Becoming a masochist early on – embracing the pain to the point of enjoyment - may be the single best investment an aspiring writer can make. The pain takes many shapes, all of them useful along the writer’s path.
Here are 10 smart, yet simple ways for every writer—from novelists to journalists to poets—to enrich his or her mind and become better at cultivating ideas and putting them to the page.
Meeting characters in a novel is very much like meeting people in real life. When we start reading a book, it’s as if we moved to a new town and were meeting a whole bunch of new people at the same time. Your job as a writer is to create that town and populate...
Point of view is among the least understood craft challenges but, along with the related question of narrative distance, it is perhaps the most powerful in effecting readers’ emotions. Here are tips on writing POV.
YARN, the Young Adult Review Network is thrilled to be celebrating its fifth anniversary this year. When it launched in January of 2010, it was the first independent online literary journal of short-form YA to publish short stories, essays, and poetry by writers of any age and stature. In five years, it has discovered...
After you publish any short piece, consider taking steps in two main categories (other than just Facebook or Twitter) to help your work reach an audience.
Dimensional characters are born from drama—not description. Here’s why (and how) to delve into your characterizations one defining scene at a time.
The process of finding a literary agent or publisher is grueling and filled with rejection land mines. And, once published, there is no guarantee a book will be successful or that an author will sell a second book. A writer must be prepared for rejection every step of the way.
I was forty-three when I wrote my first novel and realized I’d found my passion. Several years and four novels later, I finally decided to land an agent and get published. Here's how I found success.
The story of meeting my agent, Barbara Poelle, takes place over an afternoon webinar -- and it changed my life forever. Here's how a webinar helped me land my agents (and, eventually, a book deal).
On a chilly winter’s eve back in 2013, my forlorn, un-agented self was perusing Janet Reid’s blog. I kept noticing the Query Shark speak in a teasingly scathing tone of another agent. An agent who had been driving her mad of late, yanking riches out from under her well-primed nose. That agent’s name was...
Well, hello there! I'm an agent. Aloof and hard to snare, like this season's Prada bag or a yeti. I know what you're wondering: How do you stand out in a query in box along with the 497 other queries? I have the secrets here.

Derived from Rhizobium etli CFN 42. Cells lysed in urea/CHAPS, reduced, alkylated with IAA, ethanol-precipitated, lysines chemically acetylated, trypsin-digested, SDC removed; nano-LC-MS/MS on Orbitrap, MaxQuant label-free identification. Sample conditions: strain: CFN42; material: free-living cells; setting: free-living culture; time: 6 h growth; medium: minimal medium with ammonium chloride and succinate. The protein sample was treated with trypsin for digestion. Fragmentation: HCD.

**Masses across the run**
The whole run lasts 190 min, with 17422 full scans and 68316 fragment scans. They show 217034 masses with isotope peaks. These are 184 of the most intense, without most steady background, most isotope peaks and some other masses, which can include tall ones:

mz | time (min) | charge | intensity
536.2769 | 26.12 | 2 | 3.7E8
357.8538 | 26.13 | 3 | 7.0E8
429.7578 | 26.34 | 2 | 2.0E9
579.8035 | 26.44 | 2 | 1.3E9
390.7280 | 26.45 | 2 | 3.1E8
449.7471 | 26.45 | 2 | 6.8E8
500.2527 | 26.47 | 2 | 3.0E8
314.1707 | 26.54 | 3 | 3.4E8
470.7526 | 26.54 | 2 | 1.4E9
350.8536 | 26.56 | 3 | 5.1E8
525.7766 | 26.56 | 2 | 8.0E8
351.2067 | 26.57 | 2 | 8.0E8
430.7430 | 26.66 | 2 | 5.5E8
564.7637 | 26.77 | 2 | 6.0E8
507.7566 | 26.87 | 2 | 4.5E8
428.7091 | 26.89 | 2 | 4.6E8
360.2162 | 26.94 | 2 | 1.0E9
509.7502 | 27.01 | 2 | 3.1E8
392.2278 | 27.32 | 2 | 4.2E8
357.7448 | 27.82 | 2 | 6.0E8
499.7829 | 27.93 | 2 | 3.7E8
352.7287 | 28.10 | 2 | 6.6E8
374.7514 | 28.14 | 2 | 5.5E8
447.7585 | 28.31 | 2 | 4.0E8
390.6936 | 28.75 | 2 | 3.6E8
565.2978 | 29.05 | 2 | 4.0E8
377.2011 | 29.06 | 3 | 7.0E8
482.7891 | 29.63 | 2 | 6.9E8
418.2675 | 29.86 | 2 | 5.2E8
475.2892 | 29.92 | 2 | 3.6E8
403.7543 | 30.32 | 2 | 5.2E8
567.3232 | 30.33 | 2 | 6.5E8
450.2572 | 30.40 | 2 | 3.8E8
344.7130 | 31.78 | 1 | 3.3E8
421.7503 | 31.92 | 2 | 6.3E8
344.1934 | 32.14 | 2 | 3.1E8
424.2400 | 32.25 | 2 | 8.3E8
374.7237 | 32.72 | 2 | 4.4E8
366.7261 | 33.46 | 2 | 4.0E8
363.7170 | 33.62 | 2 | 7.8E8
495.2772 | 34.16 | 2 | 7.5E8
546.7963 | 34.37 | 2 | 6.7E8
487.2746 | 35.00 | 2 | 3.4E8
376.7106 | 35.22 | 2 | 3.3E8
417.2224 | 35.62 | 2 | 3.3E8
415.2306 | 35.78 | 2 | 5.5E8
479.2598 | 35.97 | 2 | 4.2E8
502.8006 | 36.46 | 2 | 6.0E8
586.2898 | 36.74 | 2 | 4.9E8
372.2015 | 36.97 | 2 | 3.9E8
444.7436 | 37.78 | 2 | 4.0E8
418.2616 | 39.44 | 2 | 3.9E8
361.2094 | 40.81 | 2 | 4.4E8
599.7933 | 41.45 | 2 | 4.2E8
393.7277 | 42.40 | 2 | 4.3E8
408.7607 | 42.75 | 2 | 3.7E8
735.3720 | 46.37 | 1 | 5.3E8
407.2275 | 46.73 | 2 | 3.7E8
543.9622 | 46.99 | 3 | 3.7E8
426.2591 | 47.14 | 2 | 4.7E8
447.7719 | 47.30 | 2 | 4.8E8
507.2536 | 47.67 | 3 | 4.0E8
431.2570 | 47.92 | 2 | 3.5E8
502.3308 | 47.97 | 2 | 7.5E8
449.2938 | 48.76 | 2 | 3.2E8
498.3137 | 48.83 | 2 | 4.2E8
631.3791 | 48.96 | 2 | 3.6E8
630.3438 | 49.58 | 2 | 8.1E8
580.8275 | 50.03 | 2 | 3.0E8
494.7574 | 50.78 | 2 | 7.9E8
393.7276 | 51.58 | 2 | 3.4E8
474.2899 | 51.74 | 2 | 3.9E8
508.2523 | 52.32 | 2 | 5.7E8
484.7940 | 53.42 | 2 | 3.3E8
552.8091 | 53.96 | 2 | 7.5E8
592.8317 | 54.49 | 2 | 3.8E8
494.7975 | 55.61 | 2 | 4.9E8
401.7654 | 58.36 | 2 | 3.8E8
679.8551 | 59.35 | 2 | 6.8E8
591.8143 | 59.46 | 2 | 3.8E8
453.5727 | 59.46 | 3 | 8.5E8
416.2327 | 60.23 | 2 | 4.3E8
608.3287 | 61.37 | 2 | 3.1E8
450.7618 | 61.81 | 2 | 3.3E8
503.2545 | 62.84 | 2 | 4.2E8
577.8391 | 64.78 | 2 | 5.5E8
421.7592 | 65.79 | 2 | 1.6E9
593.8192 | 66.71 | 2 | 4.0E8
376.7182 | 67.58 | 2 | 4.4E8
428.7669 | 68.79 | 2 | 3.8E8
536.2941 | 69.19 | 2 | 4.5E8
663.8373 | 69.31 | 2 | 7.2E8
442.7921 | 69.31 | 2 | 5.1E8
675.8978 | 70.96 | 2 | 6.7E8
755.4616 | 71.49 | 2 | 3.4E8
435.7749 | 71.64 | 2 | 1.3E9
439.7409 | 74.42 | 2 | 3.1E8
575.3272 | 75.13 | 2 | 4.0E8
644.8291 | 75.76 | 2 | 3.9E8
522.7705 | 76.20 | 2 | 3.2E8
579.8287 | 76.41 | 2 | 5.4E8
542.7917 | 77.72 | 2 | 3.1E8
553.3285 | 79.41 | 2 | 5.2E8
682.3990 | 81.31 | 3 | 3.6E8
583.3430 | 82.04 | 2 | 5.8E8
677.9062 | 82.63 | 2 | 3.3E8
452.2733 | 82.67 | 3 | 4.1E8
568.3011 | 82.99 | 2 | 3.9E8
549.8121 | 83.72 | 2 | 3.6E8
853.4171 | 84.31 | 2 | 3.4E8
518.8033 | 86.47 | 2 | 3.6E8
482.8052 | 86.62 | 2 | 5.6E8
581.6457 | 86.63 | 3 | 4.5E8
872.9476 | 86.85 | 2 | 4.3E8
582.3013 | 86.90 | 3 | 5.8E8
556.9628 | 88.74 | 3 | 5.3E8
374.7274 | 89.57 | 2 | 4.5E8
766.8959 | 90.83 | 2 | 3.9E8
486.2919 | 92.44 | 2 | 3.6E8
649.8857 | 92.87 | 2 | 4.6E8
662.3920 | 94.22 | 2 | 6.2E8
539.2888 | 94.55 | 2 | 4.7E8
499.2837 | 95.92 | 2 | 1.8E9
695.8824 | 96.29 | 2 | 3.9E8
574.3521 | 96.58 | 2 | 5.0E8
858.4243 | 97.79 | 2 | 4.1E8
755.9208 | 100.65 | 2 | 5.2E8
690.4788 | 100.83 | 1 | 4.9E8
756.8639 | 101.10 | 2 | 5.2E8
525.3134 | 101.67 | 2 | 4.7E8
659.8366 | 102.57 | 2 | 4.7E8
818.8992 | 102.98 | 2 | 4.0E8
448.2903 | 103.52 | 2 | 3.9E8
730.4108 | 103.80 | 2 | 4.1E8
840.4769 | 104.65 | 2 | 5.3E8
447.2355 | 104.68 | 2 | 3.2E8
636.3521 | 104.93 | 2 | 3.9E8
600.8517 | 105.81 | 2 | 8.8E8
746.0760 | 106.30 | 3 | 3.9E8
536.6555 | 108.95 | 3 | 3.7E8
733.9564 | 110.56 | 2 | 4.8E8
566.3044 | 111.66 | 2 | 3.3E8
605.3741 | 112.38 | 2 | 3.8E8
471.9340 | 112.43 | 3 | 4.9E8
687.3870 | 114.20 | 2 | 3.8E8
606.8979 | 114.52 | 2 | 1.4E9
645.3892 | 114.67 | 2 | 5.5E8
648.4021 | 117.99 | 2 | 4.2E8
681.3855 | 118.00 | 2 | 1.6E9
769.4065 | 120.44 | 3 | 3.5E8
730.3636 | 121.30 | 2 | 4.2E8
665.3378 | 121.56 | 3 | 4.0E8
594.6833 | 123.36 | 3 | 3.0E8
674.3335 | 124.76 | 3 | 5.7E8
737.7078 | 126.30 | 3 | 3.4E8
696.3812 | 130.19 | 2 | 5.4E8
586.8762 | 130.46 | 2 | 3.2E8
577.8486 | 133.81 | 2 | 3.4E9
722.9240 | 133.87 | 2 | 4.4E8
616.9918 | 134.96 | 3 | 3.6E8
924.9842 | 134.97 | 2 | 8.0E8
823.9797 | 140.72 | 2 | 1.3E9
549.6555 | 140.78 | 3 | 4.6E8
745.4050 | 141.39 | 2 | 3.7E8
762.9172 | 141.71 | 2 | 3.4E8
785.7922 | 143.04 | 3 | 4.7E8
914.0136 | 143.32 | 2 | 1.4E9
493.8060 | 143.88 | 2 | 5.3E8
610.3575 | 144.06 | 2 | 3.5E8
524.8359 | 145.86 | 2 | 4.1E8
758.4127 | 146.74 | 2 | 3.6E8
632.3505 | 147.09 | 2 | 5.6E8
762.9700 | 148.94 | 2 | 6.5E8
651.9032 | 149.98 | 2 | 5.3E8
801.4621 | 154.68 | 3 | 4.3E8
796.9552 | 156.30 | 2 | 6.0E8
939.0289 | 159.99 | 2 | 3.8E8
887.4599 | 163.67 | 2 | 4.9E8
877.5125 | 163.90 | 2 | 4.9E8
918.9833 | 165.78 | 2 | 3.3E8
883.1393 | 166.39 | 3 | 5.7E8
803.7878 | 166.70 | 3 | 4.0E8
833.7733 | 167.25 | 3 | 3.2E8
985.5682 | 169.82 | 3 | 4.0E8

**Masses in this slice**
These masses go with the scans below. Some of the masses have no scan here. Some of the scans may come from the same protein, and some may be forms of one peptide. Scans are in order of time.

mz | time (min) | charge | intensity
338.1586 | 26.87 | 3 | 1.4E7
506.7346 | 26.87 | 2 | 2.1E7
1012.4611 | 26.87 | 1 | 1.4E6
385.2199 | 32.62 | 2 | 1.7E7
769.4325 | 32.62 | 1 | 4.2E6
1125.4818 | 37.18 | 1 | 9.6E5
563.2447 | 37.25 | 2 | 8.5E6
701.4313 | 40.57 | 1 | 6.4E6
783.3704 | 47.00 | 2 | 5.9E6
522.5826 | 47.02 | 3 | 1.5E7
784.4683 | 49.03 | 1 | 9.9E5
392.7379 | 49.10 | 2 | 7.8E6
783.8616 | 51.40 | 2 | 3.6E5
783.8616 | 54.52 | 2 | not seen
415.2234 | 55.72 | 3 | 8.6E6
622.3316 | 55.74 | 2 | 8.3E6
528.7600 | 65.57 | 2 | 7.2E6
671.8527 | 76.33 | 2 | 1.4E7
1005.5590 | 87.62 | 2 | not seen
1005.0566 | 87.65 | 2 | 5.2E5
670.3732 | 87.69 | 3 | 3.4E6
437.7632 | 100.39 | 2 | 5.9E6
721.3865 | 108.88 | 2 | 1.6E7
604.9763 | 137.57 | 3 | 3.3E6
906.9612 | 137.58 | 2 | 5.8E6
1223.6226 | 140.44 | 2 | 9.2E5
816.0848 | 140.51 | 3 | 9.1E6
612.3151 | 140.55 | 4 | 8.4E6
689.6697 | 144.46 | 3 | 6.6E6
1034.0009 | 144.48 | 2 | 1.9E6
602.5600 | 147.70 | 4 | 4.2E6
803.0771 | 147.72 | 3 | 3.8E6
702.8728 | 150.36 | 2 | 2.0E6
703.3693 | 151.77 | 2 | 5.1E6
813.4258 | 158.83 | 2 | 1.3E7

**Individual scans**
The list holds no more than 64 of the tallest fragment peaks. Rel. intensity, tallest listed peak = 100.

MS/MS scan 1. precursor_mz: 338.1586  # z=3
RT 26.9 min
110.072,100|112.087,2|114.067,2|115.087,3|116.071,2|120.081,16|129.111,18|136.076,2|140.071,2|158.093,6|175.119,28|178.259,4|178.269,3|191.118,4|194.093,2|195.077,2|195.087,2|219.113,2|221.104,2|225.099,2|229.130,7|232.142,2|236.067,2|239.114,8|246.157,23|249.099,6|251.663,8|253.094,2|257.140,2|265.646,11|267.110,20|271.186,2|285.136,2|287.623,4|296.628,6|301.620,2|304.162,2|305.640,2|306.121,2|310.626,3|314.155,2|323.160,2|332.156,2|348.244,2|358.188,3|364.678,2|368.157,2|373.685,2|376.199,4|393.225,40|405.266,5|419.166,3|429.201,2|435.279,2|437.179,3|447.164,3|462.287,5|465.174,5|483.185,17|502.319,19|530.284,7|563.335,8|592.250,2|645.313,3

Stranded on a mountaintop? Shipwrecked on a deserted island? Can a story actually thrive with only two characters on the page for long stretches in a novel? Well yes. But it’s tricky. Here are some techniques I learned while writing my new release, Summer by Summer.
I should probably start by saying that the question of target audience is never in my mind as I write a novel. I make sure it’s not. If I let it creep in, it will do nothing but trip me up.
Many novelists give little thought to how they bring their protagonist onstage for the first time. But this is very important.
When I wailed, “I want to be a writer!” my husband gave me the tough news. “Linda—a writer writes.” I had not made writing a priority. Here's what I did and what you can learn.
Getting in one’s own way is a problem I think most writers suffer with from time to time. Here's how to get out of your way and get writing.
The year I turned 20 I sat down and made out my bucket list, jotting down the decade birthdays—30th, 40th, 50th, and so on—and beneath each entry what I hoped to have accomplished by that date. Longevity not being a strong family trait, I figured I had maybe five decades to make my life’s...
Editor’s Note: The following content is provided to Writer’s Digest by a writing community partner. This content is sponsored by American Writers & Artists Inc. www.awaionline.com. I started out this blog six months ago telling you that you could make a real living as a writer … And even though this blog is coming...
When writing about vampires, the key is to avoid making them cliche. Here's how to do that.
Here’s how to use the world’s biggest online reader hub to grow your audience exponentially.
If you’re waiting for your muse, guess what? It’s inside you, just waiting for you to let it shine bright. Here are five ways to flex your writing muscle and get something accomplished now.
If you enjoy writing stories, but you want to get paid significantly well to do so (as much as $200 to $300 an hour), you’ll love this month’s writing opportunity on case studies ...
I recently attended a literary event where several writers read their work. I sensed polished pearls buried deep in there somewhere but honestly, I couldn’t hear them. The writers mumbled, stumbled, ran sentences together and acted as though their words were on a bullet train to a faraway station. Their verbs may have been...
Highly readable books are polished, refined, sophisticated, and mature on all three levels. To fulfill the potential of your book, develop and sharpen the following top ten elements.